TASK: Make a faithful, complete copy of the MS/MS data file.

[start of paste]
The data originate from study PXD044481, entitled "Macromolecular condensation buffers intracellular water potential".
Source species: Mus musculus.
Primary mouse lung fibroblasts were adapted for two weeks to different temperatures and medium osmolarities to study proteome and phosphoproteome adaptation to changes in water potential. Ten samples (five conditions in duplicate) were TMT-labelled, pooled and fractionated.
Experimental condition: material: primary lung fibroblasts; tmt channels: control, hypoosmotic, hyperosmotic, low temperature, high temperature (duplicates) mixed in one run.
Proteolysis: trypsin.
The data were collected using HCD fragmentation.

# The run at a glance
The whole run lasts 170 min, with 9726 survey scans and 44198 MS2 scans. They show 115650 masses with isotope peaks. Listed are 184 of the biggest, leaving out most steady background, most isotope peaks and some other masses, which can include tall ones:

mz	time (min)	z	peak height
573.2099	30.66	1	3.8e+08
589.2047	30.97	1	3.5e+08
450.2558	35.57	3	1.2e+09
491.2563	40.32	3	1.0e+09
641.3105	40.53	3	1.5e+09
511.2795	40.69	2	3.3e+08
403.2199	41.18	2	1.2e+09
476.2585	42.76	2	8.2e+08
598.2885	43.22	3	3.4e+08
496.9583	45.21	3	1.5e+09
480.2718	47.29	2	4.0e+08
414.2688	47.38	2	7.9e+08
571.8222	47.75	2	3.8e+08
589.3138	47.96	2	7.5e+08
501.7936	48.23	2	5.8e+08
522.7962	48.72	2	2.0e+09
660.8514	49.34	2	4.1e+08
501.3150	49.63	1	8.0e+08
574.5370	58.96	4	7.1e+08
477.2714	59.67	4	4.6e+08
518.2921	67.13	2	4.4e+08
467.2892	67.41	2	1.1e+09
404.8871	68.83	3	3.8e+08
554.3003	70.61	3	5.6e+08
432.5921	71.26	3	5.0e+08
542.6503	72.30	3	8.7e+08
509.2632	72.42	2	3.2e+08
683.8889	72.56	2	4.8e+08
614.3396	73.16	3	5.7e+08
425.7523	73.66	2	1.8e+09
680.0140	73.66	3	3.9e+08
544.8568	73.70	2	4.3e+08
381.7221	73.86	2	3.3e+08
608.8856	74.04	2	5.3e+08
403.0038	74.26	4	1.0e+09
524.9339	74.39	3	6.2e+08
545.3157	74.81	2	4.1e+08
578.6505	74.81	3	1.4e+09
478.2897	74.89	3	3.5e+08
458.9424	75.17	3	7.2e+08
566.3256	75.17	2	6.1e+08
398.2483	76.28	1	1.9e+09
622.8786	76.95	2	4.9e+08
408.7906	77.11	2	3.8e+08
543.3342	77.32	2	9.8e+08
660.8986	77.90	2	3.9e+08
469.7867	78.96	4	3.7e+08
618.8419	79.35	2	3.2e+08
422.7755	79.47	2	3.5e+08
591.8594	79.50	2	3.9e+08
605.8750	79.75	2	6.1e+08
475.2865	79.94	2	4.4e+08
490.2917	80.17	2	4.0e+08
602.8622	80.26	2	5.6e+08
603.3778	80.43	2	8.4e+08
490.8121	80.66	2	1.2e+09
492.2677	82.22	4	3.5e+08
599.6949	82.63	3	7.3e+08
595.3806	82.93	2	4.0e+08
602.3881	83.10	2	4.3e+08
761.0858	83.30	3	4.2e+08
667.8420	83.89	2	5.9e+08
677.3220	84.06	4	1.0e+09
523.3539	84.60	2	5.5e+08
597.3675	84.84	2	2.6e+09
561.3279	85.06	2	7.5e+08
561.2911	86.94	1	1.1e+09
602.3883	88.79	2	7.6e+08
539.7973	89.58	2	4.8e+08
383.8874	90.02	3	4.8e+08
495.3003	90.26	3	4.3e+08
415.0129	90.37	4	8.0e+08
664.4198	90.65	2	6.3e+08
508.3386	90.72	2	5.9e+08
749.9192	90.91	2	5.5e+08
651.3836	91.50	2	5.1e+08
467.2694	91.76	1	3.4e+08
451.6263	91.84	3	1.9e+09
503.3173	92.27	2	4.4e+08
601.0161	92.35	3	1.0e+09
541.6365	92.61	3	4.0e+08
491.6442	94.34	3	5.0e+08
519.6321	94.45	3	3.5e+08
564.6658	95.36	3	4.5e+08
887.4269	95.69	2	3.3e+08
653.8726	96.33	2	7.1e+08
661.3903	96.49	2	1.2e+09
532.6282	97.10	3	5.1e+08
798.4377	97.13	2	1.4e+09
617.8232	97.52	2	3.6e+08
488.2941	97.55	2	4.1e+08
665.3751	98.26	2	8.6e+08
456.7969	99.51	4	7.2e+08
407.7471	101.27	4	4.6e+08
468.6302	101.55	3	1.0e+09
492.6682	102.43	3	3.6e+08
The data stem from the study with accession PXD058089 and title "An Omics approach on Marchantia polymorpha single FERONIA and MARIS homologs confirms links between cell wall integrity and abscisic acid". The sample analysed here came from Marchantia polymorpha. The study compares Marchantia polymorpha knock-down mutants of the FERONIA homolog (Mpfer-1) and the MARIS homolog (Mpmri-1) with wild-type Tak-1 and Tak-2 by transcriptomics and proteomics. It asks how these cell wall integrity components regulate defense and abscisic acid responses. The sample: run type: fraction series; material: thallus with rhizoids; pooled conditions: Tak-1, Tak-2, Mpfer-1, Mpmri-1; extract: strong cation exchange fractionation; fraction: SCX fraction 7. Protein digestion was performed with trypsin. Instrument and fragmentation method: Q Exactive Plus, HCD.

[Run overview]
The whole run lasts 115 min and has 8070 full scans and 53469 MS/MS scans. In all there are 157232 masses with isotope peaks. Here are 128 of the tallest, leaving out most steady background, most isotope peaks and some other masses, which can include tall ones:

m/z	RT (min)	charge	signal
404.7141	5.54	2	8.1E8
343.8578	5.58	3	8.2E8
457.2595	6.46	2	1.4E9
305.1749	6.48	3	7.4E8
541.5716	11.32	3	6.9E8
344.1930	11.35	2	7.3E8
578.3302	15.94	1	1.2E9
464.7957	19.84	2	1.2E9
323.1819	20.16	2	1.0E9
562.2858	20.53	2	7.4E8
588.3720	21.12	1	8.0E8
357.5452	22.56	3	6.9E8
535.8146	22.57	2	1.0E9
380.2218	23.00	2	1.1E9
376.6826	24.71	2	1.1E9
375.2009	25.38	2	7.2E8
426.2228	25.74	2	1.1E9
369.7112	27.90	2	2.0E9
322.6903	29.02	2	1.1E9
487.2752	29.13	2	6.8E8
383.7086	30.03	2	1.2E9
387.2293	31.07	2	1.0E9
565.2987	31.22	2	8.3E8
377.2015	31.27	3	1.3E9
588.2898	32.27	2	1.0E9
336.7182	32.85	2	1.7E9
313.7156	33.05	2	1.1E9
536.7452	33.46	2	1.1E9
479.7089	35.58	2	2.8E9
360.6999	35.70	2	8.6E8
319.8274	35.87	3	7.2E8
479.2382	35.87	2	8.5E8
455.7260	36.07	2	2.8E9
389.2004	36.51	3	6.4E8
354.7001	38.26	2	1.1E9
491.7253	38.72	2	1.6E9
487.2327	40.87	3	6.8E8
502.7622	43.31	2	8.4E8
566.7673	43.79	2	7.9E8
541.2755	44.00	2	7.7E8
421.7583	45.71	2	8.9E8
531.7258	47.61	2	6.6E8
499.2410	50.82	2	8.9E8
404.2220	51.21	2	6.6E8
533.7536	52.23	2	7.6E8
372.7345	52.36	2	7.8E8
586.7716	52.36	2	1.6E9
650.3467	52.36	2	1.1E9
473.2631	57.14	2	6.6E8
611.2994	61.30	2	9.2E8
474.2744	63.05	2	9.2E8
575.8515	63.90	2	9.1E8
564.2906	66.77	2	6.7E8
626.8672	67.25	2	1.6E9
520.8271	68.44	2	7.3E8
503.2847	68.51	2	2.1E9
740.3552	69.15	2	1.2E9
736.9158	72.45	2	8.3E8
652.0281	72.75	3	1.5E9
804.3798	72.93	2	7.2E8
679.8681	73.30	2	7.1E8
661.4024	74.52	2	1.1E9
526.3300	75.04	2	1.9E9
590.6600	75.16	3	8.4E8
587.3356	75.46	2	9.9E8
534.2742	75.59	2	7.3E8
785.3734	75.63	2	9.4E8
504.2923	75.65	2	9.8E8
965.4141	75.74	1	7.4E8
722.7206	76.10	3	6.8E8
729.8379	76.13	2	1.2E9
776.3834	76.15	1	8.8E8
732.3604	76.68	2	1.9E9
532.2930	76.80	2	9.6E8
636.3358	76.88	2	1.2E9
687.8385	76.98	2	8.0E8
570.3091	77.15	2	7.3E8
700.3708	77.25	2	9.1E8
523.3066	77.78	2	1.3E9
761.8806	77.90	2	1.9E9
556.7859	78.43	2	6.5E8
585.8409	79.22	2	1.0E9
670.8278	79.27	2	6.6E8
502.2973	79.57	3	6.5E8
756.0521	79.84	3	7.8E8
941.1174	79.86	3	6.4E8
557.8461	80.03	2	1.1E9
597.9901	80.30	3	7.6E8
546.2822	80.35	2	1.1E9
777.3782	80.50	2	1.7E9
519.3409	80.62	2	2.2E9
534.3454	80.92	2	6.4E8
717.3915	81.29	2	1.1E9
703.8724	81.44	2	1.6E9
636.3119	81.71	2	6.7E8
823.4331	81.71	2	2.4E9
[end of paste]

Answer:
The data originate from study PXD044481, entitled "Macromolecular condensation buffers intracellular water potential".
Source species: Mus musculus.
Primary mouse lung fibroblasts were adapted for two weeks to different temperatures and medium osmolarities to study proteome and phosphoproteome adaptation to changes in water potential. Ten samples (five conditions in duplicate) were TMT-labelled, pooled and fractionated.
Experimental condition: material: primary lung fibroblasts; tmt channels: control, hypoosmotic, hyperosmotic, low temperature, high temperature (duplicates) mixed in one run.
Proteolysis: trypsin.
The data were collected using HCD fragmentation.

# The run at a glance
The whole run lasts 170 min, with 9726 survey scans and 44198 MS2 scans. They show 115650 masses with isotope peaks. Listed are 184 of the biggest, leaving out most steady background, most isotope peaks and some other masses, which can include tall ones:

mz	time (min)	z	peak height
573.2099	30.66	1	3.8e+08
589.2047	30.97	1	3.5e+08
450.2558	35.57	3	1.2e+09
491.2563	40.32	3	1.0e+09
641.3105	40.53	3	1.5e+09
511.2795	40.69	2	3.3e+08
403.2199	41.18	2	1.2e+09
476.2585	42.76	2	8.2e+08
598.2885	43.22	3	3.4e+08
496.9583	45.21	3	1.5e+09
480.2718	47.29	2	4.0e+08
414.2688	47.38	2	7.9e+08
571.8222	47.75	2	3.8e+08
589.3138	47.96	2	7.5e+08
501.7936	48.23	2	5.8e+08
522.7962	48.72	2	2.0e+09
660.8514	49.34	2	4.1e+08
501.3150	49.63	1	8.0e+08
574.5370	58.96	4	7.1e+08
477.2714	59.67	4	4.6e+08
518.2921	67.13	2	4.4e+08
467.2892	67.41	2	1.1e+09
404.8871	68.83	3	3.8e+08
554.3003	70.61	3	5.6e+08
432.5921	71.26	3	5.0e+08
542.6503	72.30	3	8.7e+08
509.2632	72.42	2	3.2e+08
683.8889	72.56	2	4.8e+08
614.3396	73.16	3	5.7e+08
425.7523	73.66	2	1.8e+09
680.0140	73.66	3	3.9e+08
544.8568	73.70	2	4.3e+08
381.7221	73.86	2	3.3e+08
608.8856	74.04	2	5.3e+08
403.0038	74.26	4	1.0e+09
524.9339	74.39	3	6.2e+08
545.3157	74.81	2	4.1e+08
578.6505	74.81	3	1.4e+09
478.2897	74.89	3	3.5e+08
458.9424	75.17	3	7.2e+08
566.3256	75.17	2	6.1e+08
398.2483	76.28	1	1.9e+09
622.8786	76.95	2	4.9e+08
408.7906	77.11	2	3.8e+08
543.3342	77.32	2	9.8e+08
660.8986	77.90	2	3.9e+08
469.7867	78.96	4	3.7e+08
618.8419	79.35	2	3.2e+08
422.7755	79.47	2	3.5e+08
591.8594	79.50	2	3.9e+08
605.8750	79.75	2	6.1e+08
475.2865	79.94	2	4.4e+08
490.2917	80.17	2	4.0e+08
602.8622	80.26	2	5.6e+08
603.3778	80.43	2	8.4e+08
490.8121	80.66	2	1.2e+09
492.2677	82.22	4	3.5e+08
599.6949	82.63	3	7.3e+08
595.3806	82.93	2	4.0e+08
602.3881	83.10	2	4.3e+08
761.0858	83.30	3	4.2e+08
667.8420	83.89	2	5.9e+08
677.3220	84.06	4	1.0e+09
523.3539	84.60	2	5.5e+08
597.3675	84.84	2	2.6e+09
561.3279	85.06	2	7.5e+08
561.2911	86.94	1	1.1e+09
602.3883	88.79	2	7.6e+08
539.7973	89.58	2	4.8e+08
383.8874	90.02	3	4.8e+08
495.3003	90.26	3	4.3e+08
415.0129	90.37	4	8.0e+08
664.4198	90.65	2	6.3e+08
508.3386	90.72	2	5.9e+08
749.9192	90.91	2	5.5e+08
651.3836	91.50	2	5.1e+08
467.2694	91.76	1	3.4e+08
451.6263	91.84	3	1.9e+09
503.3173	92.27	2	4.4e+08
601.0161	92.35	3	1.0e+09
541.6365	92.61	3	4.0e+08
491.6442	94.34	3	5.0e+08
519.6321	94.45	3	3.5e+08
564.6658	95.36	3	4.5e+08
887.4269	95.69	2	3.3e+08
653.8726	96.33	2	7.1e+08
661.3903	96.49	2	1.2e+09
532.6282	97.10	3	5.1e+08
798.4377	97.13	2	1.4e+09
617.8232	97.52	2	3.6e+08
488.2941	97.55	2	4.1e+08
665.3751	98.26	2	8.6e+08
456.7969	99.51	4	7.2e+08
407.7471	101.27	4	4.6e+08
468.6302	101.55	3	1.0e+09
492.6682	102.43	3	3.6e+08
The data stem from the study with accession PXD058089 and title "An Omics approach on Marchantia polymorpha single FERONIA and MARIS homologs confirms links between cell wall integrity and abscisic acid". The sample analysed here came from Marchantia polymorpha. The study compares Marchantia polymorpha knock-down mutants of the FERONIA homolog (Mpfer-1) and the MARIS homolog (Mpmri-1) with wild-type Tak-1 and Tak-2 by transcriptomics and proteomics. It asks how these cell wall integrity components regulate defense and abscisic acid responses. The sample: run type: fraction series; material: thallus with rhizoids; pooled conditions: Tak-1, Tak-2, Mpfer-1, Mpmri-1; extract: strong cation exchange fractionation; fraction: SCX fraction 7. Protein digestion was performed with trypsin. Instrument and fragmentation method: Q Exactive Plus, HCD.

[Run overview]
The whole run lasts 115 min and has 8070 full scans and 53469 MS/MS scans. In all there are 157232 masses with isotope peaks. Here are 128 of the tallest, leaving out most steady background, most isotope peaks and some other masses, which can include tall ones:

m/z	RT (min)	charge	signal
404.7141	5.54	2	8.1E8
343.8578	5.58	3	8.2E8
457.2595	6.46	2	1.4E9
305.1749	6.48	3	7.4E8
541.5716	11.32	3	6.9E8
344.1930	11.35	2	7.3E8
578.3302	15.94	1	1.2E9
464.7957	19.84	2	1.2E9
323.1819	20.16	2	1.0E9
562.2858	20.53	2	7.4E8
588.3720	21.12	1	8.0E8
357.5452	22.56	3	6.9E8
535.8146	22.57	2	1.0E9
380.2218	23.00	2	1.1E9
376.6826	24.71	2	1.1E9
375.2009	25.38	2	7.2E8
426.2228	25.74	2	1.1E9
369.7112	27.90	2	2.0E9
322.6903	29.02	2	1.1E9
487.2752	29.13	2	6.8E8
383.7086	30.03	2	1.2E9
387.2293	31.07	2	1.0E9
565.2987	31.22	2	8.3E8
377.2015	31.27	3	1.3E9
588.2898	32.27	2	1.0E9
336.7182	32.85	2	1.7E9
313.7156	33.05	2	1.1E9
536.7452	33.46	2	1.1E9
479.7089	35.58	2	2.8E9
360.6999	35.70	2	8.6E8
319.8274	35.87	3	7.2E8
479.2382	35.87	2	8.5E8
455.7260	36.07	2	2.8E9
389.2004	36.51	3	6.4E8
354.7001	38.26	2	1.1E9
491.7253	38.72	2	1.6E9
487.2327	40.87	3	6.8E8
502.7622	43.31	2	8.4E8
566.7673	43.79	2	7.9E8
541.2755	44.00	2	7.7E8
421.7583	45.71	2	8.9E8
531.7258	47.61	2	6.6E8
499.2410	50.82	2	8.9E8
404.2220	51.21	2	6.6E8
533.7536	52.23	2	7.6E8
372.7345	52.36	2	7.8E8
586.7716	52.36	2	1.6E9
650.3467	52.36	2	1.1E9
473.2631	57.14	2	6.6E8
611.2994	61.30	2	9.2E8
474.2744	63.05	2	9.2E8
575.8515	63.90	2	9.1E8
564.2906	66.77	2	6.7E8
626.8672	67.25	2	1.6E9
520.8271	68.44	2	7.3E8
503.2847	68.51	2	2.1E9
740.3552	69.15	2	1.2E9
736.9158	72.45	2	8.3E8
652.0281	72.75	3	1.5E9
804.3798	72.93	2	7.2E8
679.8681	73.30	2	7.1E8
661.4024	74.52	2	1.1E9
526.3300	75.04	2	1.9E9
590.6600	75.16	3	8.4E8
587.3356	75.46	2	9.9E8
534.2742	75.59	2	7.3E8
785.3734	75.63	2	9.4E8
504.2923	75.65	2	9.8E8
965.4141	75.74	1	7.4E8
722.7206	76.10	3	6.8E8
729.8379	76.13	2	1.2E9
776.3834	76.15	1	8.8E8
732.3604	76.68	2	1.9E9
532.2930	76.80	2	9.6E8
636.3358	76.88	2	1.2E9
687.8385	76.98	2	8.0E8
570.3091	77.15	2	7.3E8
700.3708	77.25	2	9.1E8
523.3066	77.78	2	1.3E9
761.8806	77.90	2	1.9E9
556.7859	78.43	2	6.5E8
585.8409	79.22	2	1.0E9
670.8278	79.27	2	6.6E8
502.2973	79.57	3	6.5E8
756.0521	79.84	3	7.8E8
941.1174	79.86	3	6.4E8
557.8461	80.03	2	1.1E9
597.9901	80.30	3	7.6E8
546.2822	80.35	2	1.1E9
777.3782	80.50	2	1.7E9
519.3409	80.62	2	2.2E9
534.3454	80.92	2	6.4E8
717.3915	81.29	2	1.1E9
703.8724	81.44	2	1.6E9
636.3119	81.71	2	6.7E8
823.4331	81.71	2	2.4E9